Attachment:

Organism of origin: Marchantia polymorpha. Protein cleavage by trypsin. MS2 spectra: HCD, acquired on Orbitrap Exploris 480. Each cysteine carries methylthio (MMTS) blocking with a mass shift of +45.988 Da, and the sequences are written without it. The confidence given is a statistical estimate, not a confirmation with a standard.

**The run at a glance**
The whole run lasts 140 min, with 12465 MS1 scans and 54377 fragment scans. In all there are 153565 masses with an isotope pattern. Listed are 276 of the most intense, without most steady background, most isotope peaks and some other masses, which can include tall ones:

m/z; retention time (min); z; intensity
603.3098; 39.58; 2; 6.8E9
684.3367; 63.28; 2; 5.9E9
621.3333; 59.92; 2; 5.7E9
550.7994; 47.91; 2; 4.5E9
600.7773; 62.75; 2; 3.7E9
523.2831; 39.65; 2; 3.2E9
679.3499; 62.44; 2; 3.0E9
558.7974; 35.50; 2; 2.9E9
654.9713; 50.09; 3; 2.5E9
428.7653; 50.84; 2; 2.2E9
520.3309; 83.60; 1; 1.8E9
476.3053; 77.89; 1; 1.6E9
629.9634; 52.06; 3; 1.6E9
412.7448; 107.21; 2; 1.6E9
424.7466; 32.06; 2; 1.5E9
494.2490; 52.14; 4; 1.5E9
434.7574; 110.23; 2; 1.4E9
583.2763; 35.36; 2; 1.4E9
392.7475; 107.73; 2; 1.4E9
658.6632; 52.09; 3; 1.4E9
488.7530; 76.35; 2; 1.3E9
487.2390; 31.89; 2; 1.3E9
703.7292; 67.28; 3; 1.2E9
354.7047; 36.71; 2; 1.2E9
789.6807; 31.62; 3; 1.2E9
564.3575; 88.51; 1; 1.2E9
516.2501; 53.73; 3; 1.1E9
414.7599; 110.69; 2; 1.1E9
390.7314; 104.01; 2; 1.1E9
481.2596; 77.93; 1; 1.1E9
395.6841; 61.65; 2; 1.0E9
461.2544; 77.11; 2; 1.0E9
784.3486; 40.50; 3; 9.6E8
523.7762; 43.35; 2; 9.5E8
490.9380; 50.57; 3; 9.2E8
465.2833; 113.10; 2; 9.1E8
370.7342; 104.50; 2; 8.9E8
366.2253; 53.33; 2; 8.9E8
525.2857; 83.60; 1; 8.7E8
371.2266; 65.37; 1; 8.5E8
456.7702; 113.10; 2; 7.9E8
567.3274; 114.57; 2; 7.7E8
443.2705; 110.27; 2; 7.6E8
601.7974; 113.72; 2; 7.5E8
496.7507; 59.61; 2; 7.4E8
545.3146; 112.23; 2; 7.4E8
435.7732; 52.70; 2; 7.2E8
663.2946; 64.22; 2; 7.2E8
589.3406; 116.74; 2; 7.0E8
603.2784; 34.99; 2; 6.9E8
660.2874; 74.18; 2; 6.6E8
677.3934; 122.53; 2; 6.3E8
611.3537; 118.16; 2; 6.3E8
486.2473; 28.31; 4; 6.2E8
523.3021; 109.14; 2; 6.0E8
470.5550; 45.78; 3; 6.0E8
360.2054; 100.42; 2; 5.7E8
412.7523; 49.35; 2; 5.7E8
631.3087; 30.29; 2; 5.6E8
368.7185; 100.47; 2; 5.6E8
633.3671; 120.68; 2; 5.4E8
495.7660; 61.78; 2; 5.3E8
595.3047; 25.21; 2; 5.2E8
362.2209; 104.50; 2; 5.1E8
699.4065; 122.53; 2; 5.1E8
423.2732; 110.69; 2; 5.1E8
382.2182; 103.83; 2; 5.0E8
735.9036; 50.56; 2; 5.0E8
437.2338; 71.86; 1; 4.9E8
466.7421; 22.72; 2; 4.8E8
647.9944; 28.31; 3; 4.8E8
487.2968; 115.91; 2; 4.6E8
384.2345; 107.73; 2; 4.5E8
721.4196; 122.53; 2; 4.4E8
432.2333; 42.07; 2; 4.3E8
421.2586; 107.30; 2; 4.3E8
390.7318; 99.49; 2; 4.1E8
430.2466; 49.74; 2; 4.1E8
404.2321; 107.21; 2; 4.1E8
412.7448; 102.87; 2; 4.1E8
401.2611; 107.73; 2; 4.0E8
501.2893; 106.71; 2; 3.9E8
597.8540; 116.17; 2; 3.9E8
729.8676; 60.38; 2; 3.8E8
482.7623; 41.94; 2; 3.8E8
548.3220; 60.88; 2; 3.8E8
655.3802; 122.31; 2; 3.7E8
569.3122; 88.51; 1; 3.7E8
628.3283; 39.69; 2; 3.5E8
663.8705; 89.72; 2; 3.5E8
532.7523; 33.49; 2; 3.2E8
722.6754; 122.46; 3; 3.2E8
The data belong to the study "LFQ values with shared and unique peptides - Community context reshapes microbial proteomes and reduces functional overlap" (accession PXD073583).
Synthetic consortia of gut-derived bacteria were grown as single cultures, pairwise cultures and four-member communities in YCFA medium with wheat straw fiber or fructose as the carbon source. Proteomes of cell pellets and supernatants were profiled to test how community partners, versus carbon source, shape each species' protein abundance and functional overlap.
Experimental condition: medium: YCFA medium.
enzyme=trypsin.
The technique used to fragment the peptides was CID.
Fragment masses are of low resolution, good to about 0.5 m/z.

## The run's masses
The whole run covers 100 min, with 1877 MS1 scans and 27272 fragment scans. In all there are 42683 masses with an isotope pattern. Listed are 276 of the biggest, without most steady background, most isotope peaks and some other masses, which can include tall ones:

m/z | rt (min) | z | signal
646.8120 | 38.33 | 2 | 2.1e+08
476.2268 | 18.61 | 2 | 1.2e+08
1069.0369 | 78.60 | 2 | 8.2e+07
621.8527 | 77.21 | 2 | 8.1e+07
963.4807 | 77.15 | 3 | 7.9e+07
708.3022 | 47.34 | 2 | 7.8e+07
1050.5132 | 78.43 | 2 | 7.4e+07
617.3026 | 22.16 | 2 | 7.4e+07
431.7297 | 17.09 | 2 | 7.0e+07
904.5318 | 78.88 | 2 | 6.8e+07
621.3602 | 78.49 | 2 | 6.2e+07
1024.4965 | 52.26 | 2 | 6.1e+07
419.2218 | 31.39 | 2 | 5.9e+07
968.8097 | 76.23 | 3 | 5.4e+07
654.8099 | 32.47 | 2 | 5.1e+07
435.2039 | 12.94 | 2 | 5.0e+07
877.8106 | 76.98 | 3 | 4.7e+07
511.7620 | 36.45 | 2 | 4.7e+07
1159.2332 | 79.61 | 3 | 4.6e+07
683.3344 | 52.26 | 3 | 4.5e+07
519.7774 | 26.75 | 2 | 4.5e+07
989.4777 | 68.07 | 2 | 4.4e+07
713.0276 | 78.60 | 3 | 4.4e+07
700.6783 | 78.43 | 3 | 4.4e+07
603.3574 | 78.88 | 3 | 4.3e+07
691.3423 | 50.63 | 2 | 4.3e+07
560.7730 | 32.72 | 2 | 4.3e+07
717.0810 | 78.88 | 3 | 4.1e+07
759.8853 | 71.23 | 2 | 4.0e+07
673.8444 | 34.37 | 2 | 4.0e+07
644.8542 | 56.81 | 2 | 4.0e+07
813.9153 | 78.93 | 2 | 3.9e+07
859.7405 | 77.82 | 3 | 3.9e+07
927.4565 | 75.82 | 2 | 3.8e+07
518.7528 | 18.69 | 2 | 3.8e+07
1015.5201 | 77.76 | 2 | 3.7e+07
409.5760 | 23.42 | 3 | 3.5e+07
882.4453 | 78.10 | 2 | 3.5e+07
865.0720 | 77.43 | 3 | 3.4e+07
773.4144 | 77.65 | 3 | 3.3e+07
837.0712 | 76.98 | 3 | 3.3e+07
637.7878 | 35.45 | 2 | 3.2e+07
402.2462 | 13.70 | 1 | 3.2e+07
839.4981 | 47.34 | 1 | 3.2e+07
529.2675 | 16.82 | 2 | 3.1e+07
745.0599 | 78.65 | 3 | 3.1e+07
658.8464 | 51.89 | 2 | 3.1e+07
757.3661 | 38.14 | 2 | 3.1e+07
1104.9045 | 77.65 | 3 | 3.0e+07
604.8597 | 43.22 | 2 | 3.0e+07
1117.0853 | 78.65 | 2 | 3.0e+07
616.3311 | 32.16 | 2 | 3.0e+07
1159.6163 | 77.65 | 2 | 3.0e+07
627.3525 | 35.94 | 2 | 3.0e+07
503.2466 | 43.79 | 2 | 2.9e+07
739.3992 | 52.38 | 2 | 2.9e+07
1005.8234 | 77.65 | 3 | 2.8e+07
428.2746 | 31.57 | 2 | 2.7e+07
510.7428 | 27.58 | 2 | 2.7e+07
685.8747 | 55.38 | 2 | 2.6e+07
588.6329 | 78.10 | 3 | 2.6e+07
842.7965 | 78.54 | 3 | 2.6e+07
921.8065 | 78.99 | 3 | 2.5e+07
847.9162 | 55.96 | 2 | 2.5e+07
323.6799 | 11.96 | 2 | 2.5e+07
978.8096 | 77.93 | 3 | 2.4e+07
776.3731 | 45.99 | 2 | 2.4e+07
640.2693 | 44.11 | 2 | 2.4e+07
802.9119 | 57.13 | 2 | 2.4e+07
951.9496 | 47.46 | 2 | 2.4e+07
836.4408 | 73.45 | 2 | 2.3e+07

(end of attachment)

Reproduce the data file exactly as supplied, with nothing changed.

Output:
Organism of origin: Marchantia polymorpha. Protein cleavage by trypsin. MS2 spectra: HCD, acquired on Orbitrap Exploris 480. Each cysteine carries methylthio (MMTS) blocking with a mass shift of +45.988 Da, and the sequences are written without it. The confidence given is a statistical estimate, not a confirmation with a standard.

**The run at a glance**
The whole run lasts 140 min, with 12465 MS1 scans and 54377 fragment scans. In all there are 153565 masses with an isotope pattern. Listed are 276 of the most intense, without most steady background, most isotope peaks and some other masses, which can include tall ones:

m/z; retention time (min); z; intensity
603.3098; 39.58; 2; 6.8E9
684.3367; 63.28; 2; 5.9E9
621.3333; 59.92; 2; 5.7E9
550.7994; 47.91; 2; 4.5E9
600.7773; 62.75; 2; 3.7E9
523.2831; 39.65; 2; 3.2E9
679.3499; 62.44; 2; 3.0E9
558.7974; 35.50; 2; 2.9E9
654.9713; 50.09; 3; 2.5E9
428.7653; 50.84; 2; 2.2E9
520.3309; 83.60; 1; 1.8E9
476.3053; 77.89; 1; 1.6E9
629.9634; 52.06; 3; 1.6E9
412.7448; 107.21; 2; 1.6E9
424.7466; 32.06; 2; 1.5E9
494.2490; 52.14; 4; 1.5E9
434.7574; 110.23; 2; 1.4E9
583.2763; 35.36; 2; 1.4E9
392.7475; 107.73; 2; 1.4E9
658.6632; 52.09; 3; 1.4E9
488.7530; 76.35; 2; 1.3E9
487.2390; 31.89; 2; 1.3E9
703.7292; 67.28; 3; 1.2E9
354.7047; 36.71; 2; 1.2E9
789.6807; 31.62; 3; 1.2E9
564.3575; 88.51; 1; 1.2E9
516.2501; 53.73; 3; 1.1E9
414.7599; 110.69; 2; 1.1E9
390.7314; 104.01; 2; 1.1E9
481.2596; 77.93; 1; 1.1E9
395.6841; 61.65; 2; 1.0E9
461.2544; 77.11; 2; 1.0E9
784.3486; 40.50; 3; 9.6E8
523.7762; 43.35; 2; 9.5E8
490.9380; 50.57; 3; 9.2E8
465.2833; 113.10; 2; 9.1E8
370.7342; 104.50; 2; 8.9E8
366.2253; 53.33; 2; 8.9E8
525.2857; 83.60; 1; 8.7E8
371.2266; 65.37; 1; 8.5E8
456.7702; 113.10; 2; 7.9E8
567.3274; 114.57; 2; 7.7E8
443.2705; 110.27; 2; 7.6E8
601.7974; 113.72; 2; 7.5E8
496.7507; 59.61; 2; 7.4E8
545.3146; 112.23; 2; 7.4E8
435.7732; 52.70; 2; 7.2E8
663.2946; 64.22; 2; 7.2E8
589.3406; 116.74; 2; 7.0E8
603.2784; 34.99; 2; 6.9E8
660.2874; 74.18; 2; 6.6E8
677.3934; 122.53; 2; 6.3E8
611.3537; 118.16; 2; 6.3E8
486.2473; 28.31; 4; 6.2E8
523.3021; 109.14; 2; 6.0E8
470.5550; 45.78; 3; 6.0E8
360.2054; 100.42; 2; 5.7E8
412.7523; 49.35; 2; 5.7E8
631.3087; 30.29; 2; 5.6E8
368.7185; 100.47; 2; 5.6E8
633.3671; 120.68; 2; 5.4E8
495.7660; 61.78; 2; 5.3E8
595.3047; 25.21; 2; 5.2E8
362.2209; 104.50; 2; 5.1E8
699.4065; 122.53; 2; 5.1E8
423.2732; 110.69; 2; 5.1E8
382.2182; 103.83; 2; 5.0E8
735.9036; 50.56; 2; 5.0E8
437.2338; 71.86; 1; 4.9E8
466.7421; 22.72; 2; 4.8E8
647.9944; 28.31; 3; 4.8E8
487.2968; 115.91; 2; 4.6E8
384.2345; 107.73; 2; 4.5E8
721.4196; 122.53; 2; 4.4E8
432.2333; 42.07; 2; 4.3E8
421.2586; 107.30; 2; 4.3E8
390.7318; 99.49; 2; 4.1E8
430.2466; 49.74; 2; 4.1E8
404.2321; 107.21; 2; 4.1E8
412.7448; 102.87; 2; 4.1E8
401.2611; 107.73; 2; 4.0E8
501.2893; 106.71; 2; 3.9E8
597.8540; 116.17; 2; 3.9E8
729.8676; 60.38; 2; 3.8E8
482.7623; 41.94; 2; 3.8E8
548.3220; 60.88; 2; 3.8E8
655.3802; 122.31; 2; 3.7E8
569.3122; 88.51; 1; 3.7E8
628.3283; 39.69; 2; 3.5E8
663.8705; 89.72; 2; 3.5E8
532.7523; 33.49; 2; 3.2E8
722.6754; 122.46; 3; 3.2E8
The data belong to the study "LFQ values with shared and unique peptides - Community context reshapes microbial proteomes and reduces functional overlap" (accession PXD073583).
Synthetic consortia of gut-derived bacteria were grown as single cultures, pairwise cultures and four-member communities in YCFA medium with wheat straw fiber or fructose as the carbon source. Proteomes of cell pellets and supernatants were profiled to test how community partners, versus carbon source, shape each species' protein abundance and functional overlap.
Experimental condition: medium: YCFA medium.
enzyme=trypsin.
The technique used to fragment the peptides was CID.
Fragment masses are of low resolution, good to about 0.5 m/z.

## The run's masses
The whole run covers 100 min, with 1877 MS1 scans and 27272 fragment scans. In all there are 42683 masses with an isotope pattern. Listed are 276 of the biggest, without most steady background, most isotope peaks and some other masses, which can include tall ones:

m/z | rt (min) | z | signal
646.8120 | 38.33 | 2 | 2.1e+08
476.2268 | 18.61 | 2 | 1.2e+08
1069.0369 | 78.60 | 2 | 8.2e+07
621.8527 | 77.21 | 2 | 8.1e+07
963.4807 | 77.15 | 3 | 7.9e+07
708.3022 | 47.34 | 2 | 7.8e+07
1050.5132 | 78.43 | 2 | 7.4e+07
617.3026 | 22.16 | 2 | 7.4e+07
431.7297 | 17.09 | 2 | 7.0e+07
904.5318 | 78.88 | 2 | 6.8e+07
621.3602 | 78.49 | 2 | 6.2e+07
1024.4965 | 52.26 | 2 | 6.1e+07
419.2218 | 31.39 | 2 | 5.9e+07
968.8097 | 76.23 | 3 | 5.4e+07
654.8099 | 32.47 | 2 | 5.1e+07
435.2039 | 12.94 | 2 | 5.0e+07
877.8106 | 76.98 | 3 | 4.7e+07
511.7620 | 36.45 | 2 | 4.7e+07
1159.2332 | 79.61 | 3 | 4.6e+07
683.3344 | 52.26 | 3 | 4.5e+07
519.7774 | 26.75 | 2 | 4.5e+07
989.4777 | 68.07 | 2 | 4.4e+07
713.0276 | 78.60 | 3 | 4.4e+07
700.6783 | 78.43 | 3 | 4.4e+07
603.3574 | 78.88 | 3 | 4.3e+07
691.3423 | 50.63 | 2 | 4.3e+07
560.7730 | 32.72 | 2 | 4.3e+07
717.0810 | 78.88 | 3 | 4.1e+07
759.8853 | 71.23 | 2 | 4.0e+07
673.8444 | 34.37 | 2 | 4.0e+07
644.8542 | 56.81 | 2 | 4.0e+07
813.9153 | 78.93 | 2 | 3.9e+07
859.7405 | 77.82 | 3 | 3.9e+07
927.4565 | 75.82 | 2 | 3.8e+07
518.7528 | 18.69 | 2 | 3.8e+07
1015.5201 | 77.76 | 2 | 3.7e+07
409.5760 | 23.42 | 3 | 3.5e+07
882.4453 | 78.10 | 2 | 3.5e+07
865.0720 | 77.43 | 3 | 3.4e+07
773.4144 | 77.65 | 3 | 3.3e+07
837.0712 | 76.98 | 3 | 3.3e+07
637.7878 | 35.45 | 2 | 3.2e+07
402.2462 | 13.70 | 1 | 3.2e+07
839.4981 | 47.34 | 1 | 3.2e+07
529.2675 | 16.82 | 2 | 3.1e+07
745.0599 | 78.65 | 3 | 3.1e+07
658.8464 | 51.89 | 2 | 3.1e+07
757.3661 | 38.14 | 2 | 3.1e+07
1104.9045 | 77.65 | 3 | 3.0e+07
604.8597 | 43.22 | 2 | 3.0e+07
1117.0853 | 78.65 | 2 | 3.0e+07
616.3311 | 32.16 | 2 | 3.0e+07
1159.6163 | 77.65 | 2 | 3.0e+07
627.3525 | 35.94 | 2 | 3.0e+07
503.2466 | 43.79 | 2 | 2.9e+07
739.3992 | 52.38 | 2 | 2.9e+07
1005.8234 | 77.65 | 3 | 2.8e+07
428.2746 | 31.57 | 2 | 2.7e+07
510.7428 | 27.58 | 2 | 2.7e+07
685.8747 | 55.38 | 2 | 2.6e+07
588.6329 | 78.10 | 3 | 2.6e+07
842.7965 | 78.54 | 3 | 2.6e+07
921.8065 | 78.99 | 3 | 2.5e+07
847.9162 | 55.96 | 2 | 2.5e+07
323.6799 | 11.96 | 2 | 2.5e+07
978.8096 | 77.93 | 3 | 2.4e+07
776.3731 | 45.99 | 2 | 2.4e+07
640.2693 | 44.11 | 2 | 2.4e+07
802.9119 | 57.13 | 2 | 2.4e+07
951.9496 | 47.46 | 2 | 2.4e+07
836.4408 | 73.45 | 2 | 2.3e+07